Do you have an infected wisdom tooth?

This impacted tooth is erupting at an angle that will make it difficult to remove.  (Illustration by Katie Carman)

This impacted tooth is erupting at an angle that will make it difficult to remove. (Illustration by Katie Carman)

Sometimes referred to as third molars, wisdom teeth usually erupt in the back of the jaw sometime between your late teens and mid-20s. A wisdom tooth can sometimes become infected, and a visit to a dentist is usually in order.

Your wisdom teeth can get infected primarily because of their position in the mouth. They're often very hard to reach with your toothbrush and floss, which means they're often neglected or not properly cleaned. This can cause food, plaque and other debris to accumulate on and between the teeth, and bacteria in these areas can grow out of control.

Sometimes, a wisdom tooth doesn't erupt fully. When this happens, the tooth may be covered partially with a flap of gum tissue, which can also trap food, plaque, and bacteria, resulting in a wisdom tooth infection.

The most common sign of a wisdom tooth infection is pain in the area. Sometimes, infected wisdom teeth can also cause pain in the entire jaw, neck and throat, as well as cause headaches. Along with the pain, a wisdom tooth infection might also cause sore throats and swollen lymph glands just under the jaw. Swelling of the face and jaw, pus drainage, and the presence of a bad smell or taste in your mouth are other common signs of infected wisdom teeth. You may also find it very difficult to chew or eat. 

According to an article in The New York Times, an estimated 60 to 70 percent of adults that still have their wisdom teeth have problems with them. If you suspect that one of your wisdom teeth is infected, you should contact your dentist as soon as possible. He or she can diagnose the infection for sure and start you on a course of treatment.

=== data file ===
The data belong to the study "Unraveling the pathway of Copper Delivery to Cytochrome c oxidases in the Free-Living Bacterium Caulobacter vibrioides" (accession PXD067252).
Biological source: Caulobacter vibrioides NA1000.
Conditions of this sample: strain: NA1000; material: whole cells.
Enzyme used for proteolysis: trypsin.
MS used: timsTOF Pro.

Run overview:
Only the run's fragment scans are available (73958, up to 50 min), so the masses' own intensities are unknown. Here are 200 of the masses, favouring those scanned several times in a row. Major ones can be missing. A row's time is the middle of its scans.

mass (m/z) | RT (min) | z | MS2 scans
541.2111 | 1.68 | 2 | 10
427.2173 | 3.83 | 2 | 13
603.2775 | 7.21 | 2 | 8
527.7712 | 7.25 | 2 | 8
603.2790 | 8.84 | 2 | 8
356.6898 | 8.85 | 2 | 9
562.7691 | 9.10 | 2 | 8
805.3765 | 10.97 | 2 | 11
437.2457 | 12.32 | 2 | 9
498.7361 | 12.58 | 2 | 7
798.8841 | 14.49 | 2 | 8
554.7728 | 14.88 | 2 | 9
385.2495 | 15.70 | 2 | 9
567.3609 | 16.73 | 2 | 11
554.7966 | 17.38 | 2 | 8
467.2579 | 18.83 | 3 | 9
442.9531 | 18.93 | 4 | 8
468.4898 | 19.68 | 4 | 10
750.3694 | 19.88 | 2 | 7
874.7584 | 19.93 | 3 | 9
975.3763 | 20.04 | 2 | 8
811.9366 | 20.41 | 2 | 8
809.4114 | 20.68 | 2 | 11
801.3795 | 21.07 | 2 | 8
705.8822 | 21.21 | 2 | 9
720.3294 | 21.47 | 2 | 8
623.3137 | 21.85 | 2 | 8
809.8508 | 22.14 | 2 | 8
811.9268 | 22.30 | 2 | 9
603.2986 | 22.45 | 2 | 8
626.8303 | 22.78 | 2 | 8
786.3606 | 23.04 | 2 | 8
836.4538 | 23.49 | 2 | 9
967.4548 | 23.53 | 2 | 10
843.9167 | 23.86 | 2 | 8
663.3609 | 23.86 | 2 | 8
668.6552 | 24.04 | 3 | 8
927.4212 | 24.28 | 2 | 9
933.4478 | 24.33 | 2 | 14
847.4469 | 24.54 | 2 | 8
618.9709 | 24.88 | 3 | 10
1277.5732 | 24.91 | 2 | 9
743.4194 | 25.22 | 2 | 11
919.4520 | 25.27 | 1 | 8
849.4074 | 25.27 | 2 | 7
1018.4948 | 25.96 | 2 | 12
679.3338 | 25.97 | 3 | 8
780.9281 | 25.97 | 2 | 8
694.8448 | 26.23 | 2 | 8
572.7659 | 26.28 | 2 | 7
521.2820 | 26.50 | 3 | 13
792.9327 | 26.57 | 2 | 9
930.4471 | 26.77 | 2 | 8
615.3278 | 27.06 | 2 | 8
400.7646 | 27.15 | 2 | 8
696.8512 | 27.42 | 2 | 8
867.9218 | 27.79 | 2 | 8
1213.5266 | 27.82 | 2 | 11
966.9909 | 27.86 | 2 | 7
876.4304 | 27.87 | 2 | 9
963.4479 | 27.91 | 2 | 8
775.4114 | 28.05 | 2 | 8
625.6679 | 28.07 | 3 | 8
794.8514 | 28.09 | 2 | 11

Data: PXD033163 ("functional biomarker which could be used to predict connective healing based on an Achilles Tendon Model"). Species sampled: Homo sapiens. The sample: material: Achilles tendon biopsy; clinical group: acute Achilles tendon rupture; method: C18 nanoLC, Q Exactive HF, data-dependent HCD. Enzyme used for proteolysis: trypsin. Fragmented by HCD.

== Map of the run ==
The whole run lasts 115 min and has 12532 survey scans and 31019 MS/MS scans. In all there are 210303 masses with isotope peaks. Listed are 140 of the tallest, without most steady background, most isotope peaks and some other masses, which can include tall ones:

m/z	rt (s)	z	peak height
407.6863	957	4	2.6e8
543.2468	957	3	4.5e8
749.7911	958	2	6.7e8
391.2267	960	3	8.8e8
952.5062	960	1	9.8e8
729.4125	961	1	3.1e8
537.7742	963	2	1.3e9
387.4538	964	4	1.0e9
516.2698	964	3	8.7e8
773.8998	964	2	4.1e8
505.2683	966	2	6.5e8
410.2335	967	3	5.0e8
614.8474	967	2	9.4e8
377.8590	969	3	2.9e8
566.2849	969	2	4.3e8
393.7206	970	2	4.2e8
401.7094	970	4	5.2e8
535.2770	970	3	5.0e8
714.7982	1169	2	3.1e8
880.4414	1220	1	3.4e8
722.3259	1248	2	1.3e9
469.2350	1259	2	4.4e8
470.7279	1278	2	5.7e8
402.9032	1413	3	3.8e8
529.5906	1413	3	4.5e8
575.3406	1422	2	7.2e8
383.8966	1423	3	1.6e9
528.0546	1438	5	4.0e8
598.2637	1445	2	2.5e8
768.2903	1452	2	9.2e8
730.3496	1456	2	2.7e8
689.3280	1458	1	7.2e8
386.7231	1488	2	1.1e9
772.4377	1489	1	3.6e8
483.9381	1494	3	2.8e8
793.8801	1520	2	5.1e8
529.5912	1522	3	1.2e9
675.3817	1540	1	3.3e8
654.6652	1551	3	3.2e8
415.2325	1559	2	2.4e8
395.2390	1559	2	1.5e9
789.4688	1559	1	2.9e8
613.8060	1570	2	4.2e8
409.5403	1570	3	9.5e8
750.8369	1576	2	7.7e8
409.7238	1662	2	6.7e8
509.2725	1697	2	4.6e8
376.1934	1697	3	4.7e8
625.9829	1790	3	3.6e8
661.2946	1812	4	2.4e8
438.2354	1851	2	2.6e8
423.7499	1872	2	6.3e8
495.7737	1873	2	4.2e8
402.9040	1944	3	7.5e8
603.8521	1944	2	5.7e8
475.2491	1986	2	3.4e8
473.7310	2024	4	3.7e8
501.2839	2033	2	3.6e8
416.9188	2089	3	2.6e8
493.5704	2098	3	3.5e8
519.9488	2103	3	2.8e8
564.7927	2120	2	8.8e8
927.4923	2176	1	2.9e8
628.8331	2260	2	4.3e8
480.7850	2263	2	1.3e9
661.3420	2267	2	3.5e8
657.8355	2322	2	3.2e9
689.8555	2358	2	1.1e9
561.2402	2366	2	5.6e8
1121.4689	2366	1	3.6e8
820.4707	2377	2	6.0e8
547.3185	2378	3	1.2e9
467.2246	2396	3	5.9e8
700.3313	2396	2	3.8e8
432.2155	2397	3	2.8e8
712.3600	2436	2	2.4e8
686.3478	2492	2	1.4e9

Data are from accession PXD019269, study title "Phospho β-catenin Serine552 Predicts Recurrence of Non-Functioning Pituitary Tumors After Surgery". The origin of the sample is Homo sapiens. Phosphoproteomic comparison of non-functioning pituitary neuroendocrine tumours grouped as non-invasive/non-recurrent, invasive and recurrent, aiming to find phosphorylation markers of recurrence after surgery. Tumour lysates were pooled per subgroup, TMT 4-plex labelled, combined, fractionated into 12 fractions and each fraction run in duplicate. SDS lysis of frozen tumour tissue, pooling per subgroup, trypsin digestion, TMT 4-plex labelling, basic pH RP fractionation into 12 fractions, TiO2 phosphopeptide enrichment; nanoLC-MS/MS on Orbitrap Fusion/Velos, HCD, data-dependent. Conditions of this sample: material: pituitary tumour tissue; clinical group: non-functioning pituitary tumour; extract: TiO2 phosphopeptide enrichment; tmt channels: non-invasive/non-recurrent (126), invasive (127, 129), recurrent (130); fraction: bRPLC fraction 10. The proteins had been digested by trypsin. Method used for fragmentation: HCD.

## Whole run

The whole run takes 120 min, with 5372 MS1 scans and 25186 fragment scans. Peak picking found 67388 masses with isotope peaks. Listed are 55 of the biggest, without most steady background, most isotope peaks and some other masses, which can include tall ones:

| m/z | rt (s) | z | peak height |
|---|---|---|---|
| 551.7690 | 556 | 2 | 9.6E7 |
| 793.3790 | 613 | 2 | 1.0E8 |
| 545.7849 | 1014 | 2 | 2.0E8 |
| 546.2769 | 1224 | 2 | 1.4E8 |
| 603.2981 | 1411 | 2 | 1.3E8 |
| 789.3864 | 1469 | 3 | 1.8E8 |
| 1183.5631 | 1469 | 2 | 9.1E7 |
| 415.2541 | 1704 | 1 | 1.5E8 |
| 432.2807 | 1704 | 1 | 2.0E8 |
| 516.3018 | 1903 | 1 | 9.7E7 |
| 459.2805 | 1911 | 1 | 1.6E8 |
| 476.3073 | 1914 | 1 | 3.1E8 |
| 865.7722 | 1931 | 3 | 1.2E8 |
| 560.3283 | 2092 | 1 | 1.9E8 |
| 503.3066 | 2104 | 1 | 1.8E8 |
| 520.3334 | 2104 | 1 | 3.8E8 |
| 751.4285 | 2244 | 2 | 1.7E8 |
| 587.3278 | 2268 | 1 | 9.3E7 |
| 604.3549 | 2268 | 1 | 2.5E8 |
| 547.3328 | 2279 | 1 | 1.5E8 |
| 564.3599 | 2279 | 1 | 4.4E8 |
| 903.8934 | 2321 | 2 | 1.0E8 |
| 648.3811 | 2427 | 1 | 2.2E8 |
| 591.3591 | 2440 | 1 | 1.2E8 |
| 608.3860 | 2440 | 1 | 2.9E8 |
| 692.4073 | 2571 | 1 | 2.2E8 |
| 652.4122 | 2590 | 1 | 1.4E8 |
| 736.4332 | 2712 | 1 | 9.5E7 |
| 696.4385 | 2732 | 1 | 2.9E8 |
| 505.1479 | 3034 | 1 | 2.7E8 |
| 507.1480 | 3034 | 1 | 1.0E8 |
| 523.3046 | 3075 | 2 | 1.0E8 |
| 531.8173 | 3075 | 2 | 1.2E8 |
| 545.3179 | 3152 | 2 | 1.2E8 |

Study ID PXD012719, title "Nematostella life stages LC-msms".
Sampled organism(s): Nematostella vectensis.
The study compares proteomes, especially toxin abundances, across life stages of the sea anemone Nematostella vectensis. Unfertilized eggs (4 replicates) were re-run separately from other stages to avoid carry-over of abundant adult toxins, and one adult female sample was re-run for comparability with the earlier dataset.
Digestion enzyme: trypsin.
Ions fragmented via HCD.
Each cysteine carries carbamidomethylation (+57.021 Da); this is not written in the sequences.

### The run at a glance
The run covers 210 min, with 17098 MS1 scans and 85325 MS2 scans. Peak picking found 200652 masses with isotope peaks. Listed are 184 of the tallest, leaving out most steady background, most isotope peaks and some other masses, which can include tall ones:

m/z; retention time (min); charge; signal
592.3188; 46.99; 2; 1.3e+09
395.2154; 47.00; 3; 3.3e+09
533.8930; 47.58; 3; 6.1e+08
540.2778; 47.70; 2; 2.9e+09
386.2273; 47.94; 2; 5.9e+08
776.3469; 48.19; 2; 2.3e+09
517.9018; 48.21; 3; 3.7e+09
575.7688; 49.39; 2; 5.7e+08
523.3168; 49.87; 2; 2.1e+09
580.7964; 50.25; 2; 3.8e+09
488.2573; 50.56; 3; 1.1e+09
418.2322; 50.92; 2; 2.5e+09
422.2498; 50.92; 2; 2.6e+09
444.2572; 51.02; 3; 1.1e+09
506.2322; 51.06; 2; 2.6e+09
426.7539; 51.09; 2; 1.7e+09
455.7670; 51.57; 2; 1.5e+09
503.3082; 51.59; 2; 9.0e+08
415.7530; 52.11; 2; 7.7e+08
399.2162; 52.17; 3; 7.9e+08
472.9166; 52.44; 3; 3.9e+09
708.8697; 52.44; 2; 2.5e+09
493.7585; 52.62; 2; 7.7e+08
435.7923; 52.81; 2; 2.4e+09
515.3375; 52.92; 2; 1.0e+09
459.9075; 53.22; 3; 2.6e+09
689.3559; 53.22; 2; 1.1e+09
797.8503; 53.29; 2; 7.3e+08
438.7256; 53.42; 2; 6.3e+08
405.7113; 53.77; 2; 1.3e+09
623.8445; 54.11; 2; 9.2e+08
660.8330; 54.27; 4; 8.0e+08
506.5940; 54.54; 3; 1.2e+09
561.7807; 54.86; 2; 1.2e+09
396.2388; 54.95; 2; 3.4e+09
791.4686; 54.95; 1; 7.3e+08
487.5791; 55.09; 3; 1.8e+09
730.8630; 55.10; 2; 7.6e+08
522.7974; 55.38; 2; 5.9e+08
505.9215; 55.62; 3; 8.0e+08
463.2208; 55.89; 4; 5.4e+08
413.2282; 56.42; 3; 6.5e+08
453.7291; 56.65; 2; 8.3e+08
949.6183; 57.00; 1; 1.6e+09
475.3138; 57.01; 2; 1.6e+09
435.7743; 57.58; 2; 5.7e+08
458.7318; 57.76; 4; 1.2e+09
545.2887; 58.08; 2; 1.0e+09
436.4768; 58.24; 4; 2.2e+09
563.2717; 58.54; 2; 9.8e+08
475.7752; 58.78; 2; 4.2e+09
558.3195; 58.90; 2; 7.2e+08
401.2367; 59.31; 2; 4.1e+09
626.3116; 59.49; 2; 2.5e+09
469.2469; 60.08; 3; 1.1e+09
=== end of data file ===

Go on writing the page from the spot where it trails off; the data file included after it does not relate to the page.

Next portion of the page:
Dentists commonly prescribe antibiotics to treat infected wisdom teeth and will also usually recommend over-the-counter pain relievers and numbing gels to help relieve discomfort. Gargling warm saltwater can also help soothe discomfort and speed up the healing process.

You don't always need to have infected wisdom extracted. In some cases, the infection will clear up, and you'll no longer have any problems with the tooth. But if the infection recurs frequently or the tooth is causing problems, it may need to be extracted once the infection clears up.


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Is it wise to remove wisdom teeth early?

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Dr. Christy Cranfill, a dentist at the highly rated Marketplace Dental Care in Indianapolis, prepares a tray to examine her next patient. (Photo by Katie Jacewicz)
Dr. Christy Cranfill, a dentist at the highly rated Marketplace Dental Care in Indianapolis, prepares a tray to examine her next patient. (Photo by Katie Jacewicz)

Our wisdom teeth can create a raft of problems because they don’t always fit in our jaw just right. While many dentists and oral surgeons advocate earlier removal, just when should we have them out?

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